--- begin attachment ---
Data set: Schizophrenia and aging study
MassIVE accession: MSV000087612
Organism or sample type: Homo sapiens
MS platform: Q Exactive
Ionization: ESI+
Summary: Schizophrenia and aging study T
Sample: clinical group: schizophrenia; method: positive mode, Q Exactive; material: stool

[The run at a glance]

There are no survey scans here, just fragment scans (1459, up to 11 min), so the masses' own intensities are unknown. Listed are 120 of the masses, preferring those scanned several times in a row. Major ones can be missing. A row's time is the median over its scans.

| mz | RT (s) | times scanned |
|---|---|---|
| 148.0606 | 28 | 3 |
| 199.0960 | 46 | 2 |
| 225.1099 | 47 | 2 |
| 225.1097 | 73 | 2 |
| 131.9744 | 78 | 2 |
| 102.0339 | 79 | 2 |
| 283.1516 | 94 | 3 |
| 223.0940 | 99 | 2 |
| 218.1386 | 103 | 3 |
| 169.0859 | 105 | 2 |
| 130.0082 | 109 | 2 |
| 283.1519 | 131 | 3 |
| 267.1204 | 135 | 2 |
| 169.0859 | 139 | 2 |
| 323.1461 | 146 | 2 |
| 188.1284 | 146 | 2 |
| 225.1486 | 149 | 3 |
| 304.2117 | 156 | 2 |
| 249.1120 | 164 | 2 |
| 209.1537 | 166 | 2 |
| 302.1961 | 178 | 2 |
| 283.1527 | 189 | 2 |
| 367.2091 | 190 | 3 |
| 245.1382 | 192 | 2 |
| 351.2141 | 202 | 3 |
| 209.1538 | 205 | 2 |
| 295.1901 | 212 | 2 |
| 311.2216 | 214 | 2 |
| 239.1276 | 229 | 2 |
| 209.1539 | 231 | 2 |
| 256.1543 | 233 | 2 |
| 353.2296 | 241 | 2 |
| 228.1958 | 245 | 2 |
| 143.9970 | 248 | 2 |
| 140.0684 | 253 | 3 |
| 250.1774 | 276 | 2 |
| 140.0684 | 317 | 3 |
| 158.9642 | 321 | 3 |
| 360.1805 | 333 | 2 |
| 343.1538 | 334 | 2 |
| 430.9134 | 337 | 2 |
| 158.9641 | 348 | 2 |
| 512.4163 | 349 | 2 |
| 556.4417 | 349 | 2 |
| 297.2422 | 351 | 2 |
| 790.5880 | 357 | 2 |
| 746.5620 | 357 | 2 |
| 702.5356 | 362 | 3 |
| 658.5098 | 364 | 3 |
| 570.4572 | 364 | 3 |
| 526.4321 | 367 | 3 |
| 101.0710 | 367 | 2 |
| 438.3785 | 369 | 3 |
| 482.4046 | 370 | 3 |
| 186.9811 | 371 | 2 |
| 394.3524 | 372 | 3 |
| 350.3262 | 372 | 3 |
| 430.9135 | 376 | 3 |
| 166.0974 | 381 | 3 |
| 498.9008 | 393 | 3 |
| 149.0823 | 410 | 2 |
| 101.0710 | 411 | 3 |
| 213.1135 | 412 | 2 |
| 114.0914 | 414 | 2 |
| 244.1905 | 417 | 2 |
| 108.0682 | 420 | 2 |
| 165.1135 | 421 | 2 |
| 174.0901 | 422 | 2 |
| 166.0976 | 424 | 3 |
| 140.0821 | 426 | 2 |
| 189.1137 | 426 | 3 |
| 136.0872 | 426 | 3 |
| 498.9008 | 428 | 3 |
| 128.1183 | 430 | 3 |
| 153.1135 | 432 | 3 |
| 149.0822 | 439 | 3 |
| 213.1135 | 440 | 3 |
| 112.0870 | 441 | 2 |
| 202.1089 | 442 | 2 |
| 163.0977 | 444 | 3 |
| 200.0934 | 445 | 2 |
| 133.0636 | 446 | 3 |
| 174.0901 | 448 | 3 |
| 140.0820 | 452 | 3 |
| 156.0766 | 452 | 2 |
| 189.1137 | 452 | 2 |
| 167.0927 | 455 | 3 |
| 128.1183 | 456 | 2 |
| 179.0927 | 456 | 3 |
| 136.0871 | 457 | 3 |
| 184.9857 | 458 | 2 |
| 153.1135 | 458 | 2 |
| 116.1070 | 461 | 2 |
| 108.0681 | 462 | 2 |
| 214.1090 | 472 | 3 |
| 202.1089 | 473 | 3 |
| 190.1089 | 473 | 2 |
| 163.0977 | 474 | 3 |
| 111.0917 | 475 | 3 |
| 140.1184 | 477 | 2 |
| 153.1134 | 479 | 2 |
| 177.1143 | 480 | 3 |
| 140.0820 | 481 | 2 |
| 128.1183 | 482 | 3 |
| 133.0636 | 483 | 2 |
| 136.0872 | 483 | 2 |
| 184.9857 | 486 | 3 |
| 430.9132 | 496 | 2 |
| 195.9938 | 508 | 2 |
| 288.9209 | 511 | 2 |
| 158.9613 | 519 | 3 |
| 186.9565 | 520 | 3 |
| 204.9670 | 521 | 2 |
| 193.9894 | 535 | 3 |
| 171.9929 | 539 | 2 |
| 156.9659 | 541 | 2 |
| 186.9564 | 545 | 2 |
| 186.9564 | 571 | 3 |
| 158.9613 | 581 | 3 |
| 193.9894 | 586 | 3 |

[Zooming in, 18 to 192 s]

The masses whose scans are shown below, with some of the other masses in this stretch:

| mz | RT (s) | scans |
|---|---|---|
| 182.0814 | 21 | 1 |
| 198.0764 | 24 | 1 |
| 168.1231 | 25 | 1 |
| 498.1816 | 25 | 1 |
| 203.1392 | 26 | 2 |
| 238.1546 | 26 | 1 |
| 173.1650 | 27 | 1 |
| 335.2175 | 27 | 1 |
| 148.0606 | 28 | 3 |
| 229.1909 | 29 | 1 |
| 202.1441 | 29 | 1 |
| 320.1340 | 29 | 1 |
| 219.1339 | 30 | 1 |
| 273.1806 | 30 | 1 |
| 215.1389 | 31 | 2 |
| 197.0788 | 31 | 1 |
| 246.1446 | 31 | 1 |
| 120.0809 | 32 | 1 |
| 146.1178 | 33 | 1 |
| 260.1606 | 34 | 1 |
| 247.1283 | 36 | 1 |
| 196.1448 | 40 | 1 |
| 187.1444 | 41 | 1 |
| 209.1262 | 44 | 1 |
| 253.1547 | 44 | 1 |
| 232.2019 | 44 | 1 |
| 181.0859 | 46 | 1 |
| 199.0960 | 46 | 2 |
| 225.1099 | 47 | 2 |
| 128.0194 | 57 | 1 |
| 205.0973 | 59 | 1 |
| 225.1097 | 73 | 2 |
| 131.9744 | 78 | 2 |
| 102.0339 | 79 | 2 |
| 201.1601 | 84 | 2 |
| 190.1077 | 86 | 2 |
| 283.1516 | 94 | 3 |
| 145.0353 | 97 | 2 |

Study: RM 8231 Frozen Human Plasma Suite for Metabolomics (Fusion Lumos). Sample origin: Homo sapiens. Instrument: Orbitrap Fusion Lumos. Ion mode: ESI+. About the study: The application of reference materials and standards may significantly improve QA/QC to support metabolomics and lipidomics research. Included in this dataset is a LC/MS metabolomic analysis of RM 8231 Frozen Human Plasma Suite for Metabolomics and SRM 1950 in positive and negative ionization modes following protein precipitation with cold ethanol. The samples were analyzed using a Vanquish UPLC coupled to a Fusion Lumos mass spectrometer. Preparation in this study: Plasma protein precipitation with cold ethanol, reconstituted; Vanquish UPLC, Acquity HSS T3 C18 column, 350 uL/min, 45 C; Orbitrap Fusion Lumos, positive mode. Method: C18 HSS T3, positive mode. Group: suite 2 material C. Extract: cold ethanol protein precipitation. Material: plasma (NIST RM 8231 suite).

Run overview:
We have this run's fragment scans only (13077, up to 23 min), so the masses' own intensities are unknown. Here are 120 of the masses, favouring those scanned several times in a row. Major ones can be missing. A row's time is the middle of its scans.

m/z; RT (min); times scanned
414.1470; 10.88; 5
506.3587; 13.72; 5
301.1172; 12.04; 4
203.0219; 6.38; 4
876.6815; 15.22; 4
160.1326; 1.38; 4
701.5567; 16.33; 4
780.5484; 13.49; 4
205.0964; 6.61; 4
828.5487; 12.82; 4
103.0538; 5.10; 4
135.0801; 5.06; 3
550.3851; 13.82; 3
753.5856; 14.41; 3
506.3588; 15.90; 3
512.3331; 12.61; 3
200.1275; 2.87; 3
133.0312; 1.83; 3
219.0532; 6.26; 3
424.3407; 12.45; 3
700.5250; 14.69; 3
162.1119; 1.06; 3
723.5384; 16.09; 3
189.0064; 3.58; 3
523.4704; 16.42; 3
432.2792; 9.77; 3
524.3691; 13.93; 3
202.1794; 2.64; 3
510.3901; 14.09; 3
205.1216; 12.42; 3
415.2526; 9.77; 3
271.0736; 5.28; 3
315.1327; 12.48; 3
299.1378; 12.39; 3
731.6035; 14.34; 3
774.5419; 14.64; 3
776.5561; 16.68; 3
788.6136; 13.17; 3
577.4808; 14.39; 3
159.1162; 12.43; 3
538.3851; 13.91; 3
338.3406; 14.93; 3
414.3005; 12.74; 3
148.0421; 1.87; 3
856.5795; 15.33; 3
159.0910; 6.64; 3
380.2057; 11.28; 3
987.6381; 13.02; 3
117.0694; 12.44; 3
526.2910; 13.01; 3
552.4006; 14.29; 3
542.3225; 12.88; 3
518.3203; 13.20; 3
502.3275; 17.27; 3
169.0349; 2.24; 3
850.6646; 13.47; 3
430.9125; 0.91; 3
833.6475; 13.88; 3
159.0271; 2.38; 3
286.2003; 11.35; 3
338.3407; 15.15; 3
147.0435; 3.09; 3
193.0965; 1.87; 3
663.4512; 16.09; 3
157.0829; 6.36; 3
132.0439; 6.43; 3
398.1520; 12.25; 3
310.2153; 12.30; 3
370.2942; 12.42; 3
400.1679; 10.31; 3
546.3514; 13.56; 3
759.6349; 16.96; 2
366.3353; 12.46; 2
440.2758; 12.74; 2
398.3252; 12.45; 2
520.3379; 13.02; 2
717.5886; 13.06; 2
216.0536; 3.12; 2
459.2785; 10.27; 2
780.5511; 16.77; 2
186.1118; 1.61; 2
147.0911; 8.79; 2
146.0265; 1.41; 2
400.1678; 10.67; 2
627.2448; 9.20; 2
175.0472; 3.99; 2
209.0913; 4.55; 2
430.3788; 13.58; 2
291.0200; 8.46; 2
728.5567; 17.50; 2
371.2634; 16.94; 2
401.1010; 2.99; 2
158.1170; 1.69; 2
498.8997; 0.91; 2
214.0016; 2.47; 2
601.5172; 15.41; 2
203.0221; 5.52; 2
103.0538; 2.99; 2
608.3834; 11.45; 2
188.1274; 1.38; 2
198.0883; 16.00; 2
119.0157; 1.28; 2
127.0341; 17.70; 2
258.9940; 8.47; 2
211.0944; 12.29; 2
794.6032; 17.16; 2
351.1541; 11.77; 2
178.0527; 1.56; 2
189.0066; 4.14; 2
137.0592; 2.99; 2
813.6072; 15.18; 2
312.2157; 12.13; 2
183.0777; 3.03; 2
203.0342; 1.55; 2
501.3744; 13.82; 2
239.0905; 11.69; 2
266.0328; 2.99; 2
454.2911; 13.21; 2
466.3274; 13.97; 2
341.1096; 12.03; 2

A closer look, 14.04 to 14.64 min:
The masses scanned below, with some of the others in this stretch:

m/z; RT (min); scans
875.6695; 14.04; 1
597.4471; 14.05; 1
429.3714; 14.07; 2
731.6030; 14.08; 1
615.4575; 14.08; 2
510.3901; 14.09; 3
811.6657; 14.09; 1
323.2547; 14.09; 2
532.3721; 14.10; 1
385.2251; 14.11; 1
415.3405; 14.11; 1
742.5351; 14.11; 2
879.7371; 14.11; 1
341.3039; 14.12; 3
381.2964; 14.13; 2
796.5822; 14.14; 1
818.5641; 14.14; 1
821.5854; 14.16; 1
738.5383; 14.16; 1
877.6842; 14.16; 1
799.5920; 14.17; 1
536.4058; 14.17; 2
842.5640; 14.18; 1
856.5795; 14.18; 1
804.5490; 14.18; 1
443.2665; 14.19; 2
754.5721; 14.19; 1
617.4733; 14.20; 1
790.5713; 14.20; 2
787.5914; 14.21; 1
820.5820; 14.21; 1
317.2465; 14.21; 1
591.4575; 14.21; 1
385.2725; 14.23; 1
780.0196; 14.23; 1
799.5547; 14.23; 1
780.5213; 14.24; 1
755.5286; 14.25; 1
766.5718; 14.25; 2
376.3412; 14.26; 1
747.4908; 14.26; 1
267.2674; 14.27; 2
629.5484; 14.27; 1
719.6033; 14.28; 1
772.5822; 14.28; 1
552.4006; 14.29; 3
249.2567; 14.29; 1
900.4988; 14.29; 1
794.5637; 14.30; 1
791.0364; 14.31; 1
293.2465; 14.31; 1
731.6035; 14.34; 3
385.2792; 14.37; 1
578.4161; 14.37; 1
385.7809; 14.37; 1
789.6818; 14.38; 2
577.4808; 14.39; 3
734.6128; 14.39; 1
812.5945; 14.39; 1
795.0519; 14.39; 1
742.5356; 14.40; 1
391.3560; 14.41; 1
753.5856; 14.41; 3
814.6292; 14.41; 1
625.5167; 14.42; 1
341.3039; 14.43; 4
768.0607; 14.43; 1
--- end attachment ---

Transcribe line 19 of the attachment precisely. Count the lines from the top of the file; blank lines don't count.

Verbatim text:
| 223.0940 | 99 | 2 |